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Publication numberUS3780889 A
Publication typeGrant
Publication dateDec 25, 1973
Filing dateNov 9, 1971
Priority dateNov 9, 1971
Also published asCA978362A1, DE2254362A1, DE2254362B2, DE2254362C3
Publication numberUS 3780889 A, US 3780889A, US-A-3780889, US3780889 A, US3780889A
InventorsCrouse C, Frazier J
Original AssigneeFrazier Simplex
Export CitationBiBTeX, EndNote, RefMan
External Links: USPTO, USPTO Assignment, Espacenet
Glass batch feeder
US 3780889 A
Abstract
There is disclosed a blanket type batch feeder for a glass melting furnace having one or more charger plates supported in such a manner that the angle of slope of the charger plate may be adjusted about an axis that substantially coincides with the lower edge of the sand seal at the rear of the supply chute. Also the charger plate may be swiveled about an axis normal to its surface to change its angle with respect to the longitudinal axis of the furnace which it feeds.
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Description  (OCR text may contain errors)

United States Patent [1 1 Frazier et al.

[4 1 Dec. 25, 1973 GLASS BATCH FEEDER Inventors: John Earl Frazier; Clifford F.

Crouse, both of Washington, Pa.

Assignee: Frazier-Simplex, Inc., Washington,

Filed: Nov. 9, 1971 Appl. No.: 197,007

US. Cl 214/33, 65/335, 214/18 GD Int. Cl C03b 3/00 Field of Search..., 214/18 GD, 23, 24,

References Cited UNITED STATES PATENTS Redshaw 214/23 1,917,247 7/1933 Good 214/18 GD Primary Examiner-Robert G. Sheridan Attorney-William H. Parmelee et a1.

[ 57 ABSTRACT There is disclosed a blanket type batch feeder for a glass melting furnace having one or more charger plates supported in such a manner that the angle of slope of the charger plate may be adjusted about an axis that substantially coincides with the lower edge of the sand seal at the rear of the supply chute. Also the charger plate may be swiveled about an axis normal to its surface to change its angle with respect to the longitudinal axis of the furnace which it feeds.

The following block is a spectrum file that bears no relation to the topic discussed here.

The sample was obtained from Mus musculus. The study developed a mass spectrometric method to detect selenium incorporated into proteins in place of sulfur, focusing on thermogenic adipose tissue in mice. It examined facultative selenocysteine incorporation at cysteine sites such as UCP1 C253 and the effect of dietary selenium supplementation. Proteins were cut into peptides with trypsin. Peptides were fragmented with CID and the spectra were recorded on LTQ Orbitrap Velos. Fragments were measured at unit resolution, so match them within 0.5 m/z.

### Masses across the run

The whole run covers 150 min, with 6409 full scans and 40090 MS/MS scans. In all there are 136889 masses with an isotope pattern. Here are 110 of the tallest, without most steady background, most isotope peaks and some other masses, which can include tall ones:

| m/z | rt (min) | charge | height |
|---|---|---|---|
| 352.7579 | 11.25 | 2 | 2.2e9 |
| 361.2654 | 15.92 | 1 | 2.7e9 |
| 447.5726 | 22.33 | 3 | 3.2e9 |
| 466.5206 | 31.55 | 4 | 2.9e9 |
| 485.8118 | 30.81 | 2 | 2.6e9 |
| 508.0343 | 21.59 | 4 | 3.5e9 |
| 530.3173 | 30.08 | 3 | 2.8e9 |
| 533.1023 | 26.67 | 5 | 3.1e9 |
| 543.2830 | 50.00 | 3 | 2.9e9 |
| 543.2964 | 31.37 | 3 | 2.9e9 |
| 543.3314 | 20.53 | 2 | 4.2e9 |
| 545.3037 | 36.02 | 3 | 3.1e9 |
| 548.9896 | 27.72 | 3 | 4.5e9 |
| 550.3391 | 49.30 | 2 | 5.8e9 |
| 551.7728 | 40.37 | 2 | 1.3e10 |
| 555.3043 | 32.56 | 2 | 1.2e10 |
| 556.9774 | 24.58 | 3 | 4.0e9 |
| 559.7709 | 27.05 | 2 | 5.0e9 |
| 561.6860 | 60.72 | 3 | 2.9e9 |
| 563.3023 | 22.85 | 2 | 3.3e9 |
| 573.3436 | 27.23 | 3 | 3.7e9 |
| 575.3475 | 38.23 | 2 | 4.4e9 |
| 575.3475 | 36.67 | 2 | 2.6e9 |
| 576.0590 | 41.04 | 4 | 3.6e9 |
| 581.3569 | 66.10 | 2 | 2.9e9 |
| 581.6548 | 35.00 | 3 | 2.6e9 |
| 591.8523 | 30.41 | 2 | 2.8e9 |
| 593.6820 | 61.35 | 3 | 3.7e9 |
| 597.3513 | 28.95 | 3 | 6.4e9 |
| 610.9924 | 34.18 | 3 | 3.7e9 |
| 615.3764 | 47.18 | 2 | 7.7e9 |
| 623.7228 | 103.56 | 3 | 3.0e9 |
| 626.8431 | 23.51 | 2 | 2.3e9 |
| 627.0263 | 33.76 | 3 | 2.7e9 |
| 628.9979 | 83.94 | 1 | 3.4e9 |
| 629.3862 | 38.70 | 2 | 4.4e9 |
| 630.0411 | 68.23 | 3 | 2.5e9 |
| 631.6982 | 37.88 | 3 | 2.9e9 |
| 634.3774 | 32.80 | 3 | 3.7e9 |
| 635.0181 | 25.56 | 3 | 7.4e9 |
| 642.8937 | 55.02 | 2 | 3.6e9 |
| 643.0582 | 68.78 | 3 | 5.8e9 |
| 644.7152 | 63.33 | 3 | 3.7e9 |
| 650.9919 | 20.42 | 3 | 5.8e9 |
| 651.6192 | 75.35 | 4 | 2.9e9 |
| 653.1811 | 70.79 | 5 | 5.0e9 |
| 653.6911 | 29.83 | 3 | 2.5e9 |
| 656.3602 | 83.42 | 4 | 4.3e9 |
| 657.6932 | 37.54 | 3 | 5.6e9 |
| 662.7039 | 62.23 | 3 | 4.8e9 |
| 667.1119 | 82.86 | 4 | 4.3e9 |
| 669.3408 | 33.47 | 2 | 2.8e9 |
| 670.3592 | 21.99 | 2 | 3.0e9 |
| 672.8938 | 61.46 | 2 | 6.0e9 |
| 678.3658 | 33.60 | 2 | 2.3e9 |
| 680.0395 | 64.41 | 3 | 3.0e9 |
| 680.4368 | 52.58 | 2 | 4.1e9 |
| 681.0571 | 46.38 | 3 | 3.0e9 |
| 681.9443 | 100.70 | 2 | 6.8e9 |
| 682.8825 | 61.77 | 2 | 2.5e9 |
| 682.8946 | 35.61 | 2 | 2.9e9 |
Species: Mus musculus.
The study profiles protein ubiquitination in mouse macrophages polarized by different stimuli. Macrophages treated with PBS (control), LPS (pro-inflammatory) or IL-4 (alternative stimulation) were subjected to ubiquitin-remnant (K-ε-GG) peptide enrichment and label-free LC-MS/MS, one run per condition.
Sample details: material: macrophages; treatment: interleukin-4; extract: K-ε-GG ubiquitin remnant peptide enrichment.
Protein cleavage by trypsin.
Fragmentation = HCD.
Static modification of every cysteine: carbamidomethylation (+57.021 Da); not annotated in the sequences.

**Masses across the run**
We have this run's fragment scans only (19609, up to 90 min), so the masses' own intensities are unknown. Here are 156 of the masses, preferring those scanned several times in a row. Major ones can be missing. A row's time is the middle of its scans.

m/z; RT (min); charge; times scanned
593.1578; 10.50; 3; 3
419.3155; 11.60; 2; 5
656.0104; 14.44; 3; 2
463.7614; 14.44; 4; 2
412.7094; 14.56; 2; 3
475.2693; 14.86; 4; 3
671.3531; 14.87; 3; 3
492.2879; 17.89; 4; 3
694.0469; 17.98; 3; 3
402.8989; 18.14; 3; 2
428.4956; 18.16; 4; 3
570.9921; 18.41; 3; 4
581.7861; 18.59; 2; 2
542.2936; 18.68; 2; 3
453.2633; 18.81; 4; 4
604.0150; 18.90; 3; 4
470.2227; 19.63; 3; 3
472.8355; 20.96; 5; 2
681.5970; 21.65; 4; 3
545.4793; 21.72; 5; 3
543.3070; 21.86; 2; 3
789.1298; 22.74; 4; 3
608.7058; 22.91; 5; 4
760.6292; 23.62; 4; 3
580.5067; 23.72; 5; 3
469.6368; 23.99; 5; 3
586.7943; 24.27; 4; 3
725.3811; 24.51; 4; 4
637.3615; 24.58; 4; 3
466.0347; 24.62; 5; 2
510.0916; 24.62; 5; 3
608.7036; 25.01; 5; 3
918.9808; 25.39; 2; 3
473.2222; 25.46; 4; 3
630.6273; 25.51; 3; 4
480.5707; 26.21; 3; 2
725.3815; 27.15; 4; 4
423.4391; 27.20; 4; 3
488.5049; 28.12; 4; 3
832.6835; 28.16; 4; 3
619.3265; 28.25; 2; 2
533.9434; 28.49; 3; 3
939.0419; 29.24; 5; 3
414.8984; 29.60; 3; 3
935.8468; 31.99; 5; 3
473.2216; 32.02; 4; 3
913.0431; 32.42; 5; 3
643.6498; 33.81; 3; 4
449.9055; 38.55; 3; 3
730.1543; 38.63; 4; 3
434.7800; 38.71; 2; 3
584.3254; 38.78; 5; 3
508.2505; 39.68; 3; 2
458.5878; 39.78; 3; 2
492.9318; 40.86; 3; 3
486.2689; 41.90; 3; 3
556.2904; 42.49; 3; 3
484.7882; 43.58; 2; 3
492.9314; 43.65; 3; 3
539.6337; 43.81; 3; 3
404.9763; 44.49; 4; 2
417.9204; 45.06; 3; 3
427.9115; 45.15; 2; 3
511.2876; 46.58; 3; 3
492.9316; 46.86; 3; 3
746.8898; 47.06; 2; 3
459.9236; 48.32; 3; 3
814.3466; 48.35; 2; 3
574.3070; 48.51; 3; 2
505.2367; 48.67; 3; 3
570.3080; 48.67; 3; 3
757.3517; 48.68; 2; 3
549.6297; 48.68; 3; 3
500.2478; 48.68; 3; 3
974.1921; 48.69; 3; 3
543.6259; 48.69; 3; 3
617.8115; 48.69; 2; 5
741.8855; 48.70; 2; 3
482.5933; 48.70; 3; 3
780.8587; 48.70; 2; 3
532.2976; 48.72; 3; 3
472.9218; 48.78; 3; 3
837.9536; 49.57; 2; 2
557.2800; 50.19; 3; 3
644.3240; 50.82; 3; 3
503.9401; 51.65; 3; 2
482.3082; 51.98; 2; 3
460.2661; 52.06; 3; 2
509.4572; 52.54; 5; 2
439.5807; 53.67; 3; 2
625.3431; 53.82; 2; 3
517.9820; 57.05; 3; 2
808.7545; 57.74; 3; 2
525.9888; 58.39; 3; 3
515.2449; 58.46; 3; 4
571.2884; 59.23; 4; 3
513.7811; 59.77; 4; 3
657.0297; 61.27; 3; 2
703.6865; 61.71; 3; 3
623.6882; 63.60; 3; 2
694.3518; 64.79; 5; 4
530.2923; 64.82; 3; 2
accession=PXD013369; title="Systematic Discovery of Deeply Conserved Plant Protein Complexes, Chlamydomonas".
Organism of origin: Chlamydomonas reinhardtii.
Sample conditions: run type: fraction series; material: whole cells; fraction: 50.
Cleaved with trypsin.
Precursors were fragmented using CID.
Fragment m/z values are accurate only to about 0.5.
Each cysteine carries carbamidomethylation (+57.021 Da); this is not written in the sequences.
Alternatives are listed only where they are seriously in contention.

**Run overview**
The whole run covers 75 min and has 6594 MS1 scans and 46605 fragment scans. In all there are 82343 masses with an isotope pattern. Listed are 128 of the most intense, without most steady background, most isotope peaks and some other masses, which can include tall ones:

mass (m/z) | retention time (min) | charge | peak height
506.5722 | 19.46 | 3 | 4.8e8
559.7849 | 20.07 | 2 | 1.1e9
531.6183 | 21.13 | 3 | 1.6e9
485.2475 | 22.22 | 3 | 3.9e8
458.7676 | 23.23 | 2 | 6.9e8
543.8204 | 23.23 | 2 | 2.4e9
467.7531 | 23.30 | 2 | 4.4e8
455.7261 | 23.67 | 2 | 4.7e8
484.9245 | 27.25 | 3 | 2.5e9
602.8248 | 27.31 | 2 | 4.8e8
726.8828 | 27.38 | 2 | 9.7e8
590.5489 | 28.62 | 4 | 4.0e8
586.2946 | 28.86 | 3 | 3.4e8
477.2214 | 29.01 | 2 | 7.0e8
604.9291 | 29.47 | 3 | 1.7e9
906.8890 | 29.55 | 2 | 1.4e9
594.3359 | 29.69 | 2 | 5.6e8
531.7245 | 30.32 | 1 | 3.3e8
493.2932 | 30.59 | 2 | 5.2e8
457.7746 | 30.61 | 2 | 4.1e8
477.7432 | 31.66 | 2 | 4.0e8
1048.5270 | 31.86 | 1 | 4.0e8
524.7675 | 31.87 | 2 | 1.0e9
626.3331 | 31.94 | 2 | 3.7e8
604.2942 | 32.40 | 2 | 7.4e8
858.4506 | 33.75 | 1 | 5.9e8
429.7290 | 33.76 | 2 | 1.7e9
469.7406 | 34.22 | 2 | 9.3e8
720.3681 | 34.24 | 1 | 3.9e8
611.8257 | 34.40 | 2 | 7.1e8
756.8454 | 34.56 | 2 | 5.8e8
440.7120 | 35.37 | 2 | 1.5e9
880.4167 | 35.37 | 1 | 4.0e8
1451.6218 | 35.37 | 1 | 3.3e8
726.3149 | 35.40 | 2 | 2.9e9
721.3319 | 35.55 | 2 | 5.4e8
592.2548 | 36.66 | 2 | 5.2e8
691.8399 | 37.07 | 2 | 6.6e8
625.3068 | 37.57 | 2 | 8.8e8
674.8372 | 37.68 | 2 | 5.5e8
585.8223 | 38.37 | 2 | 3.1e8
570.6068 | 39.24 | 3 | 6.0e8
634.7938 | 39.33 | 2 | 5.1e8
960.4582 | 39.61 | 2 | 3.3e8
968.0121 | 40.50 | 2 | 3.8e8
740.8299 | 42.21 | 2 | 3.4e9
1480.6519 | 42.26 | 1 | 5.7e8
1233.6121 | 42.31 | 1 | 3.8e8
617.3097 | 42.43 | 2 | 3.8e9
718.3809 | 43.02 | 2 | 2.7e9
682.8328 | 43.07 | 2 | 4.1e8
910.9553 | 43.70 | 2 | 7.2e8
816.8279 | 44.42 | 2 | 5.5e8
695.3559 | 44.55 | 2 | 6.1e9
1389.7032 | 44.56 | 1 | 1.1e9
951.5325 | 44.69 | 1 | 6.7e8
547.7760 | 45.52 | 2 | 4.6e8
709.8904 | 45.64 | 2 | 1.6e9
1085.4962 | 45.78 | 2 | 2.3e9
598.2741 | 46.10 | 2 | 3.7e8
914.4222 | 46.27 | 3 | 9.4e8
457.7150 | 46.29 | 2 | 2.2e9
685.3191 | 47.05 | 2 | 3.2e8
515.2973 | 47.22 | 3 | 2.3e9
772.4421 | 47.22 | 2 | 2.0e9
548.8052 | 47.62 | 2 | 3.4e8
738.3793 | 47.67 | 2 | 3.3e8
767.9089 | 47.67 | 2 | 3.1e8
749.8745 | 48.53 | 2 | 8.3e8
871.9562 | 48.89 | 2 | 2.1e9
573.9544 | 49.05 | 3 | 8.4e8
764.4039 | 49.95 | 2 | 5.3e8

15 Claims, 9 Drawing Figures PATENTED DEC 25 I975 SHEET 3 OF 5 PATENTED 05225 I973 SHEET 5 M 5 GLASS BATCH FEEDER This invention is for an improved batch feeder for charging batch material into a glass melting furnace.

In continuous glass furnaces a mix of materials from which the glass is produced, commonly referred to as the batch, or batch material, is introduced into one end ofa melting furnace and removed as melted glass from the opposite end, and there is maintained a nearly constant level of molten glass within the furnace. At the feed end of the tank the batch material is first melted in a melting zone and then there is a zone of relatively quiescent flow where the newly-formed glass is fined" before it reaches the forehearth or opposite end from which the molten glass is removed for formation into a finished product, typically, flat glass, containers, or glass fiber. The quality of the glass depends largely on the uniformity of the melt and the efficiency of the furnace may vary considerably with rate and manner of batch feeding.